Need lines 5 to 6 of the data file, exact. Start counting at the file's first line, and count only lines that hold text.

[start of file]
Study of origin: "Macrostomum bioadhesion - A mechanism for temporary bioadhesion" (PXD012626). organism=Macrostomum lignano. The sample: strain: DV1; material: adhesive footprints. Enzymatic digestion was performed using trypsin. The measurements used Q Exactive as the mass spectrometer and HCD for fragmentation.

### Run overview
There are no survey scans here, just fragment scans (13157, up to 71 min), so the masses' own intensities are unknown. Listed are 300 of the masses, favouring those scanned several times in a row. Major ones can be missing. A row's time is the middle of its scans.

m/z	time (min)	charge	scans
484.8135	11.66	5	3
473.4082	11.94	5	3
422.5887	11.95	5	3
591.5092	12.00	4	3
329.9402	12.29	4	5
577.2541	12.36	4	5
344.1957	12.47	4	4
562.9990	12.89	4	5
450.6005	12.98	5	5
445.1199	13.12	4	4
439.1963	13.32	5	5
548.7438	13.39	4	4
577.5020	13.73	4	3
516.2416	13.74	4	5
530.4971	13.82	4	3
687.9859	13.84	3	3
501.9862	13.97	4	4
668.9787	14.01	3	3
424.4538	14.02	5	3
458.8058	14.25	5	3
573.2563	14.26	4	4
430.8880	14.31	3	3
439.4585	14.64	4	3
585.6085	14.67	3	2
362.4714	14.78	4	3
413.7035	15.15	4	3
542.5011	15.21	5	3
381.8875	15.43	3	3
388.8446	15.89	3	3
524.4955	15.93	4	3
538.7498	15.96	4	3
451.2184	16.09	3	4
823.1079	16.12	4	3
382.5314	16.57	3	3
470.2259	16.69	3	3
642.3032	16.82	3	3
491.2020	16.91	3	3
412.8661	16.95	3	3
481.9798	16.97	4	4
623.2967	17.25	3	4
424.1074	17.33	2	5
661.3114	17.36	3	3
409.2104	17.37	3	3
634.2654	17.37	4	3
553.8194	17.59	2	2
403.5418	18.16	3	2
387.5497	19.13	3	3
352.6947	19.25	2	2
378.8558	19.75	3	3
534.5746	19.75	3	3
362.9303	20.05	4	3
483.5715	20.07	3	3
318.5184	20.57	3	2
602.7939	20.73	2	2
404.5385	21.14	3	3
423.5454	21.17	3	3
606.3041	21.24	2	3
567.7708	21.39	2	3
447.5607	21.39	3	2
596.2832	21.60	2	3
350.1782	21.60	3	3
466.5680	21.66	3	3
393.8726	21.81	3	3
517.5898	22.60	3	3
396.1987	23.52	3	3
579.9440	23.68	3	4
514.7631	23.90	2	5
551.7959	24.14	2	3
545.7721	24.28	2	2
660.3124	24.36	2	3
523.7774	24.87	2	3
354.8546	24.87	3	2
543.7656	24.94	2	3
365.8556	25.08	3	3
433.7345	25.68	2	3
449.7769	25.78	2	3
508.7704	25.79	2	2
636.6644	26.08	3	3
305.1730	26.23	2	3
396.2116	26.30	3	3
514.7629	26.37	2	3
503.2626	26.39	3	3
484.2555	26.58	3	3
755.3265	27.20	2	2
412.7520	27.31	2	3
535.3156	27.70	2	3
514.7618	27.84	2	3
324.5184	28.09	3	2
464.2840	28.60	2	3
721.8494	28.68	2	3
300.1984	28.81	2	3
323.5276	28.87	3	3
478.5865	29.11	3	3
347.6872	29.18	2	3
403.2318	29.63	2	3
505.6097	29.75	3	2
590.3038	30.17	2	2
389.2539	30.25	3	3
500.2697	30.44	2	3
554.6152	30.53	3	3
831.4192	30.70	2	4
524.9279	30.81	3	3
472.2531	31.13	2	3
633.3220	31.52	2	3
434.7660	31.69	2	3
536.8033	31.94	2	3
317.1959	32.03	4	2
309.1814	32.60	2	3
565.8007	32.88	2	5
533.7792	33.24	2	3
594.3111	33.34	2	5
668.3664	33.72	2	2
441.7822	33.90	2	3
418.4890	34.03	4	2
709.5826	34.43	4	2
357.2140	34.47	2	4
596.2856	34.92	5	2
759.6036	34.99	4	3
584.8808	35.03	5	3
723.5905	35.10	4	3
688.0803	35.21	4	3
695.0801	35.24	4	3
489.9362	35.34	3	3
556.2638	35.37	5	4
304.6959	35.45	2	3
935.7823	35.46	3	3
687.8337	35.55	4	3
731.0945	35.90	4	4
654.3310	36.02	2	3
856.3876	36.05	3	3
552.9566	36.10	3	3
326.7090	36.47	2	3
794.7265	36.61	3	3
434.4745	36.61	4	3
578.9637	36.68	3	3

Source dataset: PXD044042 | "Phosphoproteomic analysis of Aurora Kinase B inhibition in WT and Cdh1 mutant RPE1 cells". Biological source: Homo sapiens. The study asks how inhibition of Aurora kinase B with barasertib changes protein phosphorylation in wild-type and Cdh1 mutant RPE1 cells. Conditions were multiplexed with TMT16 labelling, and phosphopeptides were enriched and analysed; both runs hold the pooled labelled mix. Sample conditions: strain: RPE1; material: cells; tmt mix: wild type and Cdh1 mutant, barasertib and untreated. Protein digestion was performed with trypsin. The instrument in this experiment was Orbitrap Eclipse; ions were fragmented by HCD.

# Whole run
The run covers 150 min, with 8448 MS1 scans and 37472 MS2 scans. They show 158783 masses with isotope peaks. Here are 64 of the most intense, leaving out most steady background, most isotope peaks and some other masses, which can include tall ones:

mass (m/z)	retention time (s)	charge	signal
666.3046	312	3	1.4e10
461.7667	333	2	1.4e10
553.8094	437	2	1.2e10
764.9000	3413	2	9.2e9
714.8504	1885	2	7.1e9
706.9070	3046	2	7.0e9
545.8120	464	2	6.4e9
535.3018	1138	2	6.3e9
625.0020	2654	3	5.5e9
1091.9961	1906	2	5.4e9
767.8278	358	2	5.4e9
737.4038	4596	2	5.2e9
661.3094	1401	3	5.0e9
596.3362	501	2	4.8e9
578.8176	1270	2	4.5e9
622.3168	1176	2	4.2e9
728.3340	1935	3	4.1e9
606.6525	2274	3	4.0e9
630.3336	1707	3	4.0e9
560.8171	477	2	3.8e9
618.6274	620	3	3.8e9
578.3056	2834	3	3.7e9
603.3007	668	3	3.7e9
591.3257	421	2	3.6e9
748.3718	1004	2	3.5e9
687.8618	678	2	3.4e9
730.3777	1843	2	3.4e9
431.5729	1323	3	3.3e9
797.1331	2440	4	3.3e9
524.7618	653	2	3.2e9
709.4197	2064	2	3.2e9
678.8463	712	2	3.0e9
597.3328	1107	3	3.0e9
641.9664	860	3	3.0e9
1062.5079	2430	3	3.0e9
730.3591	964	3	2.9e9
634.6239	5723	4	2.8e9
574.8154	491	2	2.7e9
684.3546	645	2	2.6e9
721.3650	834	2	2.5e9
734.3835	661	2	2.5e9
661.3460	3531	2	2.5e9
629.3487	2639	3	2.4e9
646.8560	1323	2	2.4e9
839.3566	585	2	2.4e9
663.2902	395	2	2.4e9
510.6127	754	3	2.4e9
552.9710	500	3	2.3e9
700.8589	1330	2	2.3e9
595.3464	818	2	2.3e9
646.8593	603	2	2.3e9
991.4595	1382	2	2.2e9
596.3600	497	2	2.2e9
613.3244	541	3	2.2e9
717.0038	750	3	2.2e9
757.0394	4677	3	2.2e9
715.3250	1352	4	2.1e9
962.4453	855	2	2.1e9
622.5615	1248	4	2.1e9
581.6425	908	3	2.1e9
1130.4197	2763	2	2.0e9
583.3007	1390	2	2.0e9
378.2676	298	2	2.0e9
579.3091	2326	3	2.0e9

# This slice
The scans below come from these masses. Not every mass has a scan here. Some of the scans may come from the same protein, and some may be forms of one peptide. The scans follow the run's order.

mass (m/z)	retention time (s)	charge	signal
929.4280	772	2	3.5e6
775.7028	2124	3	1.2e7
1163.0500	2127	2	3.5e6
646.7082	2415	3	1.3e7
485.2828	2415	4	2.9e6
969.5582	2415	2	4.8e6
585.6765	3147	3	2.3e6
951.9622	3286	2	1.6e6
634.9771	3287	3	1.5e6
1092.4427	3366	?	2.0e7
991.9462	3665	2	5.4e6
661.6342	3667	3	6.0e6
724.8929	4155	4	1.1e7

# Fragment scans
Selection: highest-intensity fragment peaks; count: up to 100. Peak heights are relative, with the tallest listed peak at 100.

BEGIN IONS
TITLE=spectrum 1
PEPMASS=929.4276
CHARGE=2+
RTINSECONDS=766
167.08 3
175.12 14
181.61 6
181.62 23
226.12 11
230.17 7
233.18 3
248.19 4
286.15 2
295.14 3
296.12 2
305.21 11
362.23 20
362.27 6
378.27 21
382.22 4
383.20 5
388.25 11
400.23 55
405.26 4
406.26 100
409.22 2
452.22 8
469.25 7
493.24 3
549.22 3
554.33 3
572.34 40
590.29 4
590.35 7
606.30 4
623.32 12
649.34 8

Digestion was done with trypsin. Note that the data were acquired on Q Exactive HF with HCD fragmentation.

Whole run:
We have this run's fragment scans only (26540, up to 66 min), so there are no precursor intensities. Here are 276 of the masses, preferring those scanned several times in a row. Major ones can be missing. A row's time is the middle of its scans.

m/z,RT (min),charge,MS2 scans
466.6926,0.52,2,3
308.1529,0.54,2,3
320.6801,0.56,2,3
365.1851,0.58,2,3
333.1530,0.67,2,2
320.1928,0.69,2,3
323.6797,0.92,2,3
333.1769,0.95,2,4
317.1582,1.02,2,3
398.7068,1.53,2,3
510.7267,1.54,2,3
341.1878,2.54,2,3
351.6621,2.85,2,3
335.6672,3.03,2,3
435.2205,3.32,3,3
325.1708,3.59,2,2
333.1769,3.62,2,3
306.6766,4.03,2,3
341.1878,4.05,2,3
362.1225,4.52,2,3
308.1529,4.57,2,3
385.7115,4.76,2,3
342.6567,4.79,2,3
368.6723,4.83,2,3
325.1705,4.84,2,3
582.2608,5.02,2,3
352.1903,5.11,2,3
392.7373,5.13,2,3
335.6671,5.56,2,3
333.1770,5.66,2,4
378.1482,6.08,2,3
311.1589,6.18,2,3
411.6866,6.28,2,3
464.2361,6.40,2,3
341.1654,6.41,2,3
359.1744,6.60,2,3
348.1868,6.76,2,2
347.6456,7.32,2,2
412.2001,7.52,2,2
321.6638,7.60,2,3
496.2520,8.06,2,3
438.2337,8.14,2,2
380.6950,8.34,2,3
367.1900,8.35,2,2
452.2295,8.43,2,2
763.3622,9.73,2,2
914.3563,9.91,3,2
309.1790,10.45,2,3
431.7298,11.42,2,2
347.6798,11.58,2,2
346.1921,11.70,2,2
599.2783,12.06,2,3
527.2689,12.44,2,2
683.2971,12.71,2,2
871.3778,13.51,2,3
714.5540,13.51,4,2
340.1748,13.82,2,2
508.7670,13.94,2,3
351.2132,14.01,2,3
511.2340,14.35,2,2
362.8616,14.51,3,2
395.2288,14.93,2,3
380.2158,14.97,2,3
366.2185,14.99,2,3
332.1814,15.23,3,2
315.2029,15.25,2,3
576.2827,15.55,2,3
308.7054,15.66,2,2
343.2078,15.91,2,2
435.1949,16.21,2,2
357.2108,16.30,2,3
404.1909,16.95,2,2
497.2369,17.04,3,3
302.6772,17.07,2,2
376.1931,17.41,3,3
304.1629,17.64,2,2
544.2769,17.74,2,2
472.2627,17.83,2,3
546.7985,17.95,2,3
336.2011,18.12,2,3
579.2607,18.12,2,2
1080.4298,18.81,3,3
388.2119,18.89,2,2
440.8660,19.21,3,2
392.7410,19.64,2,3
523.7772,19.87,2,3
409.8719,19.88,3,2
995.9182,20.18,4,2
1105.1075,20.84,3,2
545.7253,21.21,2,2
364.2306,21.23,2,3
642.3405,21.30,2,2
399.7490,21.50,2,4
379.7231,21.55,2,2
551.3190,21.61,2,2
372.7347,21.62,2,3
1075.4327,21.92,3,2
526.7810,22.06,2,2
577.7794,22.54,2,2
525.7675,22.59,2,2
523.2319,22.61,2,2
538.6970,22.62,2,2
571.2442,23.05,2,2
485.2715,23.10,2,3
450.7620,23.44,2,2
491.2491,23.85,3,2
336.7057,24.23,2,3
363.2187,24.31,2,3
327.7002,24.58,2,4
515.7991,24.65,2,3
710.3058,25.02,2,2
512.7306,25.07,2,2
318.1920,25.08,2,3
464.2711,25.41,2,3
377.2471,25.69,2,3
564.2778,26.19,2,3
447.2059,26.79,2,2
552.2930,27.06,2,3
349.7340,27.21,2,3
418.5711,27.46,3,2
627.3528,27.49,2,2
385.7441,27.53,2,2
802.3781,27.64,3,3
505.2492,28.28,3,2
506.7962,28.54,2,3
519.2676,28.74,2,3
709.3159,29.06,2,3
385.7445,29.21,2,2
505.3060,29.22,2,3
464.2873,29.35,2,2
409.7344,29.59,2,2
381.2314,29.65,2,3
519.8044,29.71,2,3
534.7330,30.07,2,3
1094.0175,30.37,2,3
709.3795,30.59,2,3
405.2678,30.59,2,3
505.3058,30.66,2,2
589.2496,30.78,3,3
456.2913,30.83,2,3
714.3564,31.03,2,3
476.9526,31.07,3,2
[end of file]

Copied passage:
484.8135	11.66	5	3
473.4082	11.94	5	3